Off the Charts

Michael Stephens | September 12, 2011

“Through several recessions and recoveries, inflation-adjusted GDP rose almost in tandem with a line of predicted growth expectations. But in November 2007, something changed. Real GDP dropped down from what was expected by more than 11 percent, and, as this summer’s data has shown, it hasn’t returned to its pre-recession trend. The unusual slump has provoked a stream of commentary that attempts to define the problem, but it hardly matters whether the downturn is identified as the second dip of a ‘double-dip’ recession, a continuation of the ‘Great Recession’, a fast-moving slowdown, a slow nosedive, a long-term stall-out, or a confirmation that the economy has entered a Japanese-style ‘lost decade’. Growth during the 21st century is following a different trend line than it did in the 20th, and employment is also responding in new, different ways from earlier post-World War II recessions.”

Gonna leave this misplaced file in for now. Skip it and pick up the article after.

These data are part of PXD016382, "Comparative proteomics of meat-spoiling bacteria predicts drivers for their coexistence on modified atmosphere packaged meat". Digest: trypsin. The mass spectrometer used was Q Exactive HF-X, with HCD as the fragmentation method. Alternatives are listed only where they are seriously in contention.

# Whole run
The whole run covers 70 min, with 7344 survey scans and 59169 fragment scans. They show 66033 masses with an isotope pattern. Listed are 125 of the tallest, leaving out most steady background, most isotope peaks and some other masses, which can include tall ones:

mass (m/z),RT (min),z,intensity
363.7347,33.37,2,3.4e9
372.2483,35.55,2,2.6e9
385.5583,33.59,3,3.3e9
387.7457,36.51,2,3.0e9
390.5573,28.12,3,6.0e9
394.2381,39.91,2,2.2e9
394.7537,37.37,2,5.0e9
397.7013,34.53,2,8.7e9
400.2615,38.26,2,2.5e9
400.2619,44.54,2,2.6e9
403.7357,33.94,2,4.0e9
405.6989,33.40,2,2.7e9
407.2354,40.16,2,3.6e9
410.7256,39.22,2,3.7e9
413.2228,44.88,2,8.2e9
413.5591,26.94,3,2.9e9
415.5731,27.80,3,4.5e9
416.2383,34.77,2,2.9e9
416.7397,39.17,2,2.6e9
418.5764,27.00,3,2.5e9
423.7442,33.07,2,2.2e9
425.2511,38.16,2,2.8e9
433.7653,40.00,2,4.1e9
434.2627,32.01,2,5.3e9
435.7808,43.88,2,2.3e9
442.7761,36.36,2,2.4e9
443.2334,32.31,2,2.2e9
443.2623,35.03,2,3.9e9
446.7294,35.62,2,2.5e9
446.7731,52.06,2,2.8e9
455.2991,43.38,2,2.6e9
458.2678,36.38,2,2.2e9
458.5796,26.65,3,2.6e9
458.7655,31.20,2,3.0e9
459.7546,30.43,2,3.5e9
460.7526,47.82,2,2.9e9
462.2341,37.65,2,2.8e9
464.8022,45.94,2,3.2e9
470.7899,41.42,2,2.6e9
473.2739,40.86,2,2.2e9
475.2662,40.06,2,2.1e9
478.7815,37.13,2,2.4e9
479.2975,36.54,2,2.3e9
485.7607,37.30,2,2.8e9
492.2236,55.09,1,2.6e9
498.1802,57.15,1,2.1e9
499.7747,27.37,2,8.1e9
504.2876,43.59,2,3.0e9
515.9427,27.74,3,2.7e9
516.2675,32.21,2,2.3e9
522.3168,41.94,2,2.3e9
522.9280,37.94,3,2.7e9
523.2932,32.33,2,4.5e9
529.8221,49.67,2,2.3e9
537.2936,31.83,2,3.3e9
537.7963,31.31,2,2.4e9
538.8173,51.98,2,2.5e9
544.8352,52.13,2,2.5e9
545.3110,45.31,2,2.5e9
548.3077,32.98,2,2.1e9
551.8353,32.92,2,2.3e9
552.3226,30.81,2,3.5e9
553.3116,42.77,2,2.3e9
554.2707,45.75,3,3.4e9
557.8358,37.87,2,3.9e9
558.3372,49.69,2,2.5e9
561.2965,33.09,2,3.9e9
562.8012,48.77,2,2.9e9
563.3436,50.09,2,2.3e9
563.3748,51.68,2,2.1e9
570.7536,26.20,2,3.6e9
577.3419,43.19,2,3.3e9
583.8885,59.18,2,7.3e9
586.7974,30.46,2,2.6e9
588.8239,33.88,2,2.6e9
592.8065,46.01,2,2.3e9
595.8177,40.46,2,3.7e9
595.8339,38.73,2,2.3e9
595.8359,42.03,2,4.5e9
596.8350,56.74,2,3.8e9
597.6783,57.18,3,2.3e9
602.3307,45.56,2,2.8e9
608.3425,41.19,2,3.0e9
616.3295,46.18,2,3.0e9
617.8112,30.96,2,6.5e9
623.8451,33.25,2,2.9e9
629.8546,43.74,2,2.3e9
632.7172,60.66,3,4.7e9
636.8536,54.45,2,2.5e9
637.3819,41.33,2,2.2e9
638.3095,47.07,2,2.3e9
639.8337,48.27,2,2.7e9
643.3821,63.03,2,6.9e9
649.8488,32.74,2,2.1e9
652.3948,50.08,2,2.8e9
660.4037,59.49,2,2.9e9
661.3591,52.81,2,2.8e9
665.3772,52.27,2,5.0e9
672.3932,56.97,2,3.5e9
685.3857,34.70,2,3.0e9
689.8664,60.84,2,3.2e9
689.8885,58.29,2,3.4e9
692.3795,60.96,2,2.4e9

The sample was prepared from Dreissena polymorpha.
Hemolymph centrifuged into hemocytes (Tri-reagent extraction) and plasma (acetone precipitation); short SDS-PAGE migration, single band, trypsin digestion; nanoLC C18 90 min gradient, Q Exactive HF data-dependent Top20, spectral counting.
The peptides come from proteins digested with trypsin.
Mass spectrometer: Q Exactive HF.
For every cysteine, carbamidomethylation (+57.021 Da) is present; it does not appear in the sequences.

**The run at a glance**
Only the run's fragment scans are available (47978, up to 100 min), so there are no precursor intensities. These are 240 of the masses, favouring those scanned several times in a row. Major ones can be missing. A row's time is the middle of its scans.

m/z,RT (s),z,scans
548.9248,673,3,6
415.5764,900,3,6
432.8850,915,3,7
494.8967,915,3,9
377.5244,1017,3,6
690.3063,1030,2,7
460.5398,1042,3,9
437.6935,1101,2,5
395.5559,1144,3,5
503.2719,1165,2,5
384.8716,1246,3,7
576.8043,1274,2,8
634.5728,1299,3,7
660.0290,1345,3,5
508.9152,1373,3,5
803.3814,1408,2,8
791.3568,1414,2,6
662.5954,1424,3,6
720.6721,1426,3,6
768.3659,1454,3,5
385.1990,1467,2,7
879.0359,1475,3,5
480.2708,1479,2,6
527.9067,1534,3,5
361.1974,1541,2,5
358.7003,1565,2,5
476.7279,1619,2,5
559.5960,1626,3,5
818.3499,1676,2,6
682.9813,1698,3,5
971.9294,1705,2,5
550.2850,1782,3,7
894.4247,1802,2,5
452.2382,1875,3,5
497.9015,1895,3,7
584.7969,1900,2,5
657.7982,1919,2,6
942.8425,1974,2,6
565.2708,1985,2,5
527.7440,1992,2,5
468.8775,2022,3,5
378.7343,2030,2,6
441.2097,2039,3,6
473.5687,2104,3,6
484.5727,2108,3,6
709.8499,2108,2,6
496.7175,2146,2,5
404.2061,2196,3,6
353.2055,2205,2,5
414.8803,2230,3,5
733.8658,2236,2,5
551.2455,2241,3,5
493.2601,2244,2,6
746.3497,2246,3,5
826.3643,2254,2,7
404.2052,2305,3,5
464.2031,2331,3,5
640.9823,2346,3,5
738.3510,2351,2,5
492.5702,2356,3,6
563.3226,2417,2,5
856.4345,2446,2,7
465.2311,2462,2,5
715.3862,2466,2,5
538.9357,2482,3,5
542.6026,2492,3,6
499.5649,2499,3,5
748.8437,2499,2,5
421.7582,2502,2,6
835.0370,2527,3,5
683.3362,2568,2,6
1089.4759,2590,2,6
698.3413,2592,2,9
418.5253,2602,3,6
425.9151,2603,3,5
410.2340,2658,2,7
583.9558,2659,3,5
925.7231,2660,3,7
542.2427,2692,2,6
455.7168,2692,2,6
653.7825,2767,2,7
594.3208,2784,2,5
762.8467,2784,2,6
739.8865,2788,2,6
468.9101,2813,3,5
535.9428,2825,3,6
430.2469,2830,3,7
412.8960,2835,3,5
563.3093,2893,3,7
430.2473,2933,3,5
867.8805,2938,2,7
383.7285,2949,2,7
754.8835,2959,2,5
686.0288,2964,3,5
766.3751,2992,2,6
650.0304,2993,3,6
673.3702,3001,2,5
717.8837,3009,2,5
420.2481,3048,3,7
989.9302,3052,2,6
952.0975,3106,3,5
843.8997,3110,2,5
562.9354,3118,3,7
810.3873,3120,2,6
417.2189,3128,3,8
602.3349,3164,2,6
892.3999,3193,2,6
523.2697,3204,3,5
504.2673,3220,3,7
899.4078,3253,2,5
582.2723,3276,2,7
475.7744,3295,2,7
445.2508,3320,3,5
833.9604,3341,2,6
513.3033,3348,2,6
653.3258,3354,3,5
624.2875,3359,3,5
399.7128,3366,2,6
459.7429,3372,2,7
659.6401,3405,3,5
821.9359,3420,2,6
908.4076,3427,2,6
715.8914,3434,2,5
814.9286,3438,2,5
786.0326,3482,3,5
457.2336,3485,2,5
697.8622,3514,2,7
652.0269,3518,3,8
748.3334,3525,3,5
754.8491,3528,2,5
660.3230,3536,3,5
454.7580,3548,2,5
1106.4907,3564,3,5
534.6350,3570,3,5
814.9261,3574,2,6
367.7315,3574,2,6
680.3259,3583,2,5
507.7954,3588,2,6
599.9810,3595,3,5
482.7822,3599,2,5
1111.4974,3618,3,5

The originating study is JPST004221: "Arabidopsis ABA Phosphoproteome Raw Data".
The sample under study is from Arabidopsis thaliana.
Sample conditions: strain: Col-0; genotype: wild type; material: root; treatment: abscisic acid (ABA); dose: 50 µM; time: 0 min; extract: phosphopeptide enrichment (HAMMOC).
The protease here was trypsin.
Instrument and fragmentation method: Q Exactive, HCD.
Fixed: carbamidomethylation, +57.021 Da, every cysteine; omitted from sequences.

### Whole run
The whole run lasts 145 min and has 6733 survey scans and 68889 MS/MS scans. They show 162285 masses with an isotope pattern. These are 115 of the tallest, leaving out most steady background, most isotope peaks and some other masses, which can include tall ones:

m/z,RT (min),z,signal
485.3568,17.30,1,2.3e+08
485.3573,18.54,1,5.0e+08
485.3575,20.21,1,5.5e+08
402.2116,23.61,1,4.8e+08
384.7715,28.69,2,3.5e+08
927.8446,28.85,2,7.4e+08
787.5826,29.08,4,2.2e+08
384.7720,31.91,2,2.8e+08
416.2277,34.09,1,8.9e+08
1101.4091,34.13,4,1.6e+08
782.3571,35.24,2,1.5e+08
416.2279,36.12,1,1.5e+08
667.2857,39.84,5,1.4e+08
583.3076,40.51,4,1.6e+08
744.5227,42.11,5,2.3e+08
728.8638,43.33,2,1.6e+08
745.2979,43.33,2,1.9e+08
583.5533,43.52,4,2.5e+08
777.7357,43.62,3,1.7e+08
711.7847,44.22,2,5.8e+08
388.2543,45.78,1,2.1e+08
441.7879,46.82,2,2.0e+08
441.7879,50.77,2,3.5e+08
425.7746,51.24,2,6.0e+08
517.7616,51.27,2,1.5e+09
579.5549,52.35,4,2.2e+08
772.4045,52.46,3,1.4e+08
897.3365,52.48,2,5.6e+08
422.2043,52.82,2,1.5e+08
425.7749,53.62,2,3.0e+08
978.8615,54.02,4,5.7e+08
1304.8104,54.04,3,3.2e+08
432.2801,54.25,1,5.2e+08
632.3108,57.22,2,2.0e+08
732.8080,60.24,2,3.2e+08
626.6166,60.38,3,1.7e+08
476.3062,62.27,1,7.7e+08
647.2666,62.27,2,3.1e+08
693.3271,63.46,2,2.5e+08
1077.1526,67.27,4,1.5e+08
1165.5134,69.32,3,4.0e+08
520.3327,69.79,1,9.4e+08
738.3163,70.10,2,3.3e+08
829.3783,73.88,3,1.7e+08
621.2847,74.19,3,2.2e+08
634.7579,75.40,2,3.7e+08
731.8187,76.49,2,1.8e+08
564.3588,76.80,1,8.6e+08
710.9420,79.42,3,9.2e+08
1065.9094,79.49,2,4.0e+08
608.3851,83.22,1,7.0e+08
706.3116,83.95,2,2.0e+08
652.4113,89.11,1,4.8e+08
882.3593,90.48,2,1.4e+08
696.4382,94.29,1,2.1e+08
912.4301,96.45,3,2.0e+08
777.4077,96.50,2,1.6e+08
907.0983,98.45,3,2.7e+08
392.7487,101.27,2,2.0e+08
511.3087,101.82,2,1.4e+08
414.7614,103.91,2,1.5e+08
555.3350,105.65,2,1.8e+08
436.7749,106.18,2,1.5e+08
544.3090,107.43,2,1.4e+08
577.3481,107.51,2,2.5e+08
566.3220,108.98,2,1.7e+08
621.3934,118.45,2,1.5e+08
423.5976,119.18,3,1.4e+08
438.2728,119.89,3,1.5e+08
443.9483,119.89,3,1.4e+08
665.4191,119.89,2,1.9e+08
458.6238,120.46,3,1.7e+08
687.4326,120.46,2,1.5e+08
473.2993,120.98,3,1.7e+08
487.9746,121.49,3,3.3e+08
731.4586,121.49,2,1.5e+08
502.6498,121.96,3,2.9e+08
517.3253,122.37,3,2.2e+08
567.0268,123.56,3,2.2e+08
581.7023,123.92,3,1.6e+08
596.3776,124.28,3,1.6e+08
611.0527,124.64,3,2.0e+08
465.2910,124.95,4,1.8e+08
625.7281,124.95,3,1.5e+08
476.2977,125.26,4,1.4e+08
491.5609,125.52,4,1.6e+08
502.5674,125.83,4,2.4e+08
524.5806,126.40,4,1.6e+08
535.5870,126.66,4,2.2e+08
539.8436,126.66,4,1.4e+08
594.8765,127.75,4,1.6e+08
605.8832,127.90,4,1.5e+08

Levy Institute President Dimitri Papadimitriou writes in Truthout about the uniquely disastrous employment picture that has emerged from this recession.  It is a reminder that, while there is no convincing argument as to why US government debt or deficits are causing any current economic problems, the employment situation represents a clear and present economic danger.  The proportion of political, legislative, and press attention paid the former, compared to the latter, is wildly unjustified by any compelling economic logic.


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